Continuing on the diesel theme from yesterday, let’s take a look at another no spark Volkswagen. Again we have one that flies below the radar but is worth a lot more than you’d expect. The pre-scandal TDis have a serious niche following. While not quite as set-it-and-forget-it as the 1Z, the derivatives – first the AHU, then the later ATD/AXR and other models similar to today’s example, were nonetheless high-mileage warriors. Rated at 100 horsepower and 177 lb. ft of torque, performance wasn’t outstanding – 0-60 took a few ticks over 11 seconds, it’d take a half minute to hit 100 and top speed was limited to 115 mph. But then you weren’t really buying this car for it’s straight line acceleration. What you were buying it for was notable longevity and, of course, fuel mileage. At a time when the standard 2.0 inline-4 struggled to return about 30 mpg at best and the 1.8T was no better, the premium for the TDi gave you 33 mpg city and over 40 on the highway. You could stretch it even farther on a tank if you were careful. Impressive? Well, for the time, it was one of the very few diesel motors you could buy in the U.S. and set the stage for the popularity of the Mk.5 models.
As we saw with the Jetta Wagon, the ‘GLS’ trim moved upscale and included nicer wheels and interior bits. But just like that Jetta, the combination of a 4-door Golf, GLS trim, the turbo diesel motor and a 5-speed manual are quite hard to come by:
I love a really well-kept Mercedes-Benz W116. Maybe because I own one, but I can’t be alone in feeling this way. These cars feel as solid as anything when everything is sorted and won’t cost you a ton of money to buy and maintain one. All the gas-powered W116s are fine cars and the first ever production turbo diesel car to go on sale in the United States in 1978, the 300SD, was a gem as well. I have a hard time justifying ever selling my 300SD because for the money, nothing can replace it equally and frankly, there is nothing wrong it. So when I see these W116 300SDs come up for sale now and then I always take a closer look to see how other owners treat theirs. Today’s 1979 model for sale in Oregon has me envious and jealous thanks to a few OEM upgrades.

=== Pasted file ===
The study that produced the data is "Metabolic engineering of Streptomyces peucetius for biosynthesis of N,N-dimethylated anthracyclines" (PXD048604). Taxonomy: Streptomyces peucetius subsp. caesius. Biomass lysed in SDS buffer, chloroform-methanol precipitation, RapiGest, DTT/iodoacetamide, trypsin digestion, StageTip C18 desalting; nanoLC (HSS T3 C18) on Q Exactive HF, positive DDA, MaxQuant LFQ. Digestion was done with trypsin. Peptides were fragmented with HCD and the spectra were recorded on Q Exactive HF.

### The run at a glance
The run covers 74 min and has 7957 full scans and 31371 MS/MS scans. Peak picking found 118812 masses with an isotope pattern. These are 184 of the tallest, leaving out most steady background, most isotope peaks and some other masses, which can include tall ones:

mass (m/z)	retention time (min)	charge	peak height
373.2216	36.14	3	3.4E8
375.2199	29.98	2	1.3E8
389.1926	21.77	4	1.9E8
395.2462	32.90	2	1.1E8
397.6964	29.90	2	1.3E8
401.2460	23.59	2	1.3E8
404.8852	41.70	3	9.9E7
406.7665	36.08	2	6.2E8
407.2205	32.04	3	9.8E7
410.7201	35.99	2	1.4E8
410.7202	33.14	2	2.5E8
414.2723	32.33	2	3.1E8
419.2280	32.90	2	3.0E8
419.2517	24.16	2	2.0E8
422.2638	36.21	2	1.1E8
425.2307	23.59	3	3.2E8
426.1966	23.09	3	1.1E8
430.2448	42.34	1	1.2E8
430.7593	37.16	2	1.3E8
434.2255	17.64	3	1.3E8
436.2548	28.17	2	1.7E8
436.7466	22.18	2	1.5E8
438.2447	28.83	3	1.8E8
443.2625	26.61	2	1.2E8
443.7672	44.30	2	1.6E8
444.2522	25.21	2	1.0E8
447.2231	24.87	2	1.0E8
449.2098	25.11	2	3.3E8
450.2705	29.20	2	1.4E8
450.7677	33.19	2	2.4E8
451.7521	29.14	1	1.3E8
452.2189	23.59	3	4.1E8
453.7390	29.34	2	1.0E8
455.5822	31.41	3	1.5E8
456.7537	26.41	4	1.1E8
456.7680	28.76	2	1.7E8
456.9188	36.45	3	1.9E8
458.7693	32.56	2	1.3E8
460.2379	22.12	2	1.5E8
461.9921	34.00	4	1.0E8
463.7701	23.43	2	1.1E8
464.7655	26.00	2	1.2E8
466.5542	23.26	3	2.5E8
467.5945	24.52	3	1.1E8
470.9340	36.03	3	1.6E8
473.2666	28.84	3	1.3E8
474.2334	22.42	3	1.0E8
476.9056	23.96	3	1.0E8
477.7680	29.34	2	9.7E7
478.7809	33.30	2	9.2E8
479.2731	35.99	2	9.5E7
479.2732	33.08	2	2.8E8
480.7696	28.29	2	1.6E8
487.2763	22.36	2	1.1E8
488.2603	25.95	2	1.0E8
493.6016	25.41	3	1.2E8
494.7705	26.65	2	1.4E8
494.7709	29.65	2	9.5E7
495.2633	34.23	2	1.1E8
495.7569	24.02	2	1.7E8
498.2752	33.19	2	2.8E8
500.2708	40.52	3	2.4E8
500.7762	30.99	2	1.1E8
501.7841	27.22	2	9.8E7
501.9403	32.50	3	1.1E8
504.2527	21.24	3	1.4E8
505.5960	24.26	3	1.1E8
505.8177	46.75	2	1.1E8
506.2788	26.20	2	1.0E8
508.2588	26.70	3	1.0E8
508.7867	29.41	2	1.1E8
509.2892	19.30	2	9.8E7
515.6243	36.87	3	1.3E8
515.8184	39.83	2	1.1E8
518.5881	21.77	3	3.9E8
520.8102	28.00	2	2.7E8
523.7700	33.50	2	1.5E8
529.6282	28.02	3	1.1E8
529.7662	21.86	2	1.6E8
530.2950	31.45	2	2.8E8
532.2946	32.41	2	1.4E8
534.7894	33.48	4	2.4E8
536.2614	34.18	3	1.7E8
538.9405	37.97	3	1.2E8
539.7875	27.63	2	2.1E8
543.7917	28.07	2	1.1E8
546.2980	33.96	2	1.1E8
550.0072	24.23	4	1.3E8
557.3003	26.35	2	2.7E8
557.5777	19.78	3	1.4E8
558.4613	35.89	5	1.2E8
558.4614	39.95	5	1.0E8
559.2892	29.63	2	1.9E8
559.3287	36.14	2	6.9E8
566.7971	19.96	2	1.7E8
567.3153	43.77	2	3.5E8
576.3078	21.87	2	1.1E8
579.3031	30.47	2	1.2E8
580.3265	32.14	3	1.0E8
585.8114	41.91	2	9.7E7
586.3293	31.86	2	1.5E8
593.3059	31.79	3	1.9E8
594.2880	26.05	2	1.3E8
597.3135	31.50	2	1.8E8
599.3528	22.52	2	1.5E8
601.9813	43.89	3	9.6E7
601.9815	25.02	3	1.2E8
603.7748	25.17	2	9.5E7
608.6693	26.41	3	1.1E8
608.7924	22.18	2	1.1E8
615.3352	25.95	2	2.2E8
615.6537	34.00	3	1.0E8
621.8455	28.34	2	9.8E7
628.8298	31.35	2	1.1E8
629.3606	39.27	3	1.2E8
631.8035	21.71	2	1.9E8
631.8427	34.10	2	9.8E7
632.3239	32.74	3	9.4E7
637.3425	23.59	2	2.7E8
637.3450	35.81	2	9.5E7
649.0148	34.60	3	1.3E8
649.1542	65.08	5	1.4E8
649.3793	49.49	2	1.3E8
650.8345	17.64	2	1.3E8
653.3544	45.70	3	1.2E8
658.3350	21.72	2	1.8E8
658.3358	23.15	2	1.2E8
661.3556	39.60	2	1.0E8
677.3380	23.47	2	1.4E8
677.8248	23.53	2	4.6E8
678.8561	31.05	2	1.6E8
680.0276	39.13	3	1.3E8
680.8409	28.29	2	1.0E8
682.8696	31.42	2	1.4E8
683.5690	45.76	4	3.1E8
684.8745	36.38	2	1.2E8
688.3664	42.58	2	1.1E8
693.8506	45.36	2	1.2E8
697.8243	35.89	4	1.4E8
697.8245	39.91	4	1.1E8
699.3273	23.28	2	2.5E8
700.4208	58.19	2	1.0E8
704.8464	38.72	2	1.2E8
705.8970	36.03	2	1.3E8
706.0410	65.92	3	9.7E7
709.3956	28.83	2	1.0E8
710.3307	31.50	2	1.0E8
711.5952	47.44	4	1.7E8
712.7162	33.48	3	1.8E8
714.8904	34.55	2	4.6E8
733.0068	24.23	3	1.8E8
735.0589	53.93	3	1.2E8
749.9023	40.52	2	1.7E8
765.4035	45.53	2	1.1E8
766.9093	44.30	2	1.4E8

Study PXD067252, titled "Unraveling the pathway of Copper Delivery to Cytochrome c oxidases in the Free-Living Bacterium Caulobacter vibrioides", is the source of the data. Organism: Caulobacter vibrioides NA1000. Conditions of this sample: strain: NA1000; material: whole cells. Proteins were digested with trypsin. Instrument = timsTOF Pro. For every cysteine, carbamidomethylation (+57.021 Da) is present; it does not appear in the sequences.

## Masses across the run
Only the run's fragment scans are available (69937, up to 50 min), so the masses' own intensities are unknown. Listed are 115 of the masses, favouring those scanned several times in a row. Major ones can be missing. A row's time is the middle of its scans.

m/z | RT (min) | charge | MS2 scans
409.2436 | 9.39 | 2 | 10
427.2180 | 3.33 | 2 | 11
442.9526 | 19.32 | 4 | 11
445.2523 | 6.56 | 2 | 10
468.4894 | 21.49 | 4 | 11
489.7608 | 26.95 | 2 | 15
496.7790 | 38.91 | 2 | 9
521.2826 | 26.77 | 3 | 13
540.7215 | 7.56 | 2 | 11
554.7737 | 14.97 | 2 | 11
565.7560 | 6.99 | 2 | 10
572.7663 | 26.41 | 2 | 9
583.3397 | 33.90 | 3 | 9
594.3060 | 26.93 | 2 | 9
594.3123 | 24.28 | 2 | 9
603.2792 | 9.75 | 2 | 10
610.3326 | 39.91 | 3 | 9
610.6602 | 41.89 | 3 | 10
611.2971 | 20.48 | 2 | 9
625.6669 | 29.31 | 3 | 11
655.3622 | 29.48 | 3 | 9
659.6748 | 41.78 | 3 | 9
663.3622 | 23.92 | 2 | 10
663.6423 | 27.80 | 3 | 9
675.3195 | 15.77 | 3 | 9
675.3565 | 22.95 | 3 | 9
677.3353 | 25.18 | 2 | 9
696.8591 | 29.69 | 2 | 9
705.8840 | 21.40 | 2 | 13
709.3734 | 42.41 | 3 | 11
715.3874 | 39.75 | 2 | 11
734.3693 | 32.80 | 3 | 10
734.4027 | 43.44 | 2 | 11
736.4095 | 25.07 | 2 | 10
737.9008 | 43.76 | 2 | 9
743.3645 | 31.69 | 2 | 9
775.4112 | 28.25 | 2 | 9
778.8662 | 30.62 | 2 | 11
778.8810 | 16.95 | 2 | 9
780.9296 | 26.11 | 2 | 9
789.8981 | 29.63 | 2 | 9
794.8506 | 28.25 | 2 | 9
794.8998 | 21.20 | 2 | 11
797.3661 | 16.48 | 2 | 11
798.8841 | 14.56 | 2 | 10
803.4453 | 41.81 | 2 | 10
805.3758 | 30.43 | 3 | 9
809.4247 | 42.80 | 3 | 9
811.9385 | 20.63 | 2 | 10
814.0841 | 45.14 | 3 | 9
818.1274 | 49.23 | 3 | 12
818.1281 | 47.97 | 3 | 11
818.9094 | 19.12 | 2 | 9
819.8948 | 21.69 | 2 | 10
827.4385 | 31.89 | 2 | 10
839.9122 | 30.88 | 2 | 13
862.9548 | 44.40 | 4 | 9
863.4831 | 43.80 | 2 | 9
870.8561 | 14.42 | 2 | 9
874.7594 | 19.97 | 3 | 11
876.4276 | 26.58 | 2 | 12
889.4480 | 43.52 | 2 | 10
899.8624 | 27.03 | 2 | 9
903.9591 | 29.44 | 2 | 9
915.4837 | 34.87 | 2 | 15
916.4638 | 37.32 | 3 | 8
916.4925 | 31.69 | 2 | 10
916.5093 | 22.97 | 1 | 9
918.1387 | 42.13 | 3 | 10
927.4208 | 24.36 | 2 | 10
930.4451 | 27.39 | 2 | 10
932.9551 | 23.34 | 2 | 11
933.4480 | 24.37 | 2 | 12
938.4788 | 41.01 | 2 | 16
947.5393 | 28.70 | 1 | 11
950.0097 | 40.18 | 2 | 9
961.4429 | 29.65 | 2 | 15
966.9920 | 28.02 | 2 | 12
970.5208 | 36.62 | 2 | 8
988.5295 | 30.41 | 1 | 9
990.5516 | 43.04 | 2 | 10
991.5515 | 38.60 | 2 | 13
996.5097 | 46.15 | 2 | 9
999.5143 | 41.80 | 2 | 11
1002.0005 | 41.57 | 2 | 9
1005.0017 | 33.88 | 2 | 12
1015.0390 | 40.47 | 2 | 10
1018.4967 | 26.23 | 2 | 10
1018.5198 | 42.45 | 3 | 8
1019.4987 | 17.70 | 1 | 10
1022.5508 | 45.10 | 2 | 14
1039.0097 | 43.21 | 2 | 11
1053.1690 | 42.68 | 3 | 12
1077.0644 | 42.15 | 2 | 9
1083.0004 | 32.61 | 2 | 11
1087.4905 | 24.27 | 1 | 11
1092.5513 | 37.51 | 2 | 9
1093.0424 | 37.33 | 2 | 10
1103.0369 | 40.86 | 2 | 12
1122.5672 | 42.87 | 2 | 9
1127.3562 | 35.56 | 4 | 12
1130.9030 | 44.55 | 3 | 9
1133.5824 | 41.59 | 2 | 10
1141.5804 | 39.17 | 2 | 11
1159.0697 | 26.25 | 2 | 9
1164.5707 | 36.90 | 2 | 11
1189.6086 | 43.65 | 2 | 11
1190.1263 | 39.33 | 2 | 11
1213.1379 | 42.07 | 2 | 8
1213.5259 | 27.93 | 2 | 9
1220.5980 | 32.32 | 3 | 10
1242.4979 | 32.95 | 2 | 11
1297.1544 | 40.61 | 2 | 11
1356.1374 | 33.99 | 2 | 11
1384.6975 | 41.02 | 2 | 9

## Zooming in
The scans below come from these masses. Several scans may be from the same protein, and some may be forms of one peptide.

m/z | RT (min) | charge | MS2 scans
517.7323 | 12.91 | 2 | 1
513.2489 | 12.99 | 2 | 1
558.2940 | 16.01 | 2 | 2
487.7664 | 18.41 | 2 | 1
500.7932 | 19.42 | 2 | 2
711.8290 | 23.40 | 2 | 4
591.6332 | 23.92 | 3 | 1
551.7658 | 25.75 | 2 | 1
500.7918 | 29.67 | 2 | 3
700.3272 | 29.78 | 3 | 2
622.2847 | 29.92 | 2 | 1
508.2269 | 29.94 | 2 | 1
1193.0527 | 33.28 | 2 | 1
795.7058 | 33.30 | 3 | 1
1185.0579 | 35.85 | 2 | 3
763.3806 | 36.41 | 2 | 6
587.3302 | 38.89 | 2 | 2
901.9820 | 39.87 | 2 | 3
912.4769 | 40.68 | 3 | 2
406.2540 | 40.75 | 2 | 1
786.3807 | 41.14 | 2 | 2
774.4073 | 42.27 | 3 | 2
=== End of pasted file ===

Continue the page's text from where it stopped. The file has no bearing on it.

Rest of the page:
File this one under another great Mercedes-Benz that you usually see with hundreds of thousands of miles on but for whatever reason has almost none. This 1984 300SD shows a crazy 11,300 miles and looks every bit the part. You can totally see why people plunked down almost $40,000 (over $93,000 in 2017 dollars) for these when they are new. It’s frugal, handsome, secure, has enough to power to get out of its own way and all this won’t cost you a fortune to keep going. Except this car, as you might have guessed, will need a small fortune to take home with you.
Engine: 3.0 liter 5 cylinder
Transmission: 4-speed automatic
Mileage: 11,300 miles
Single owner SD through 2015.
Rare 904 Midnight Blue with Creme leather.
Spectacular preservation from new.
Spotless engine bay.
Runs and drives beautifully.
What is there to say about this car? I overwhelmingly prefer the gen 1 (1981-1985) W126s over the later ones even though they do look a little more dated, but I think that’s the beauty of them. Give me a clean set of 14 inch Bundts with a OM617 and I’m as satisfied as I can possibly be in owning a car. This is a great color combination with the Midnight Blue and tan interior even with those terrible North America spec headlights.
Like I said, all this is going to cost you. $35,000 is a ton of money for any W126 but it’s tough to fault the seller for asking it. The market for clean golden-era Mercedes diesels isn’t slowing down but I wouldn’t bet on this car gaining anymore value once you start driving it. As I’ve said before, miles don’t scare me one bit so I’m really not the guy that this car appeals to.…
I’ve confessed my love for green cars before and today’s featured vehicle is no different. This 1983 Mercedes-Benz 300CD in Moss Green up for sale in Florida combines my favorite color with one of my favorite cars in the W123. It’s not often that I see a Moss Green car come up for sale and even better, the interior is green as well.
Engine: 3.0 inline-5
Transmission: 4-speed automatic
Mileage: 186,000 mi
I have owned these cars for over 10 years. I scour the country daily for them and of all that I have ever owned this is the coolest most unique 300CD. It might have been a one off special order. I have never ever seen the color combination in a turbo diesel. Moss green with green interior. The car is completely original and the paint is exeptional. It shines as new and there are only two dings that I can find. Quarter sized and likely removable. The paint is 100 percent original. No accidents ever. The rims have no curb rash and the tires are matching with plenty of tread. The glass is all original and excellent with the exception of the rear window. The defrost has left a green blob at the bottom. Not visible when driving but from the outside is noticeable but not crazy offensive. I would change it. The interior is nearly flawless with the exception of two wood pieces readily available on eBay. There is also a small tear in the armrest easily repairable and the window switches are worn. I will include two switches that are mercedes and in excellent shape. I cant overstate how nice the car is. The last one I sold for 20k was not as nice.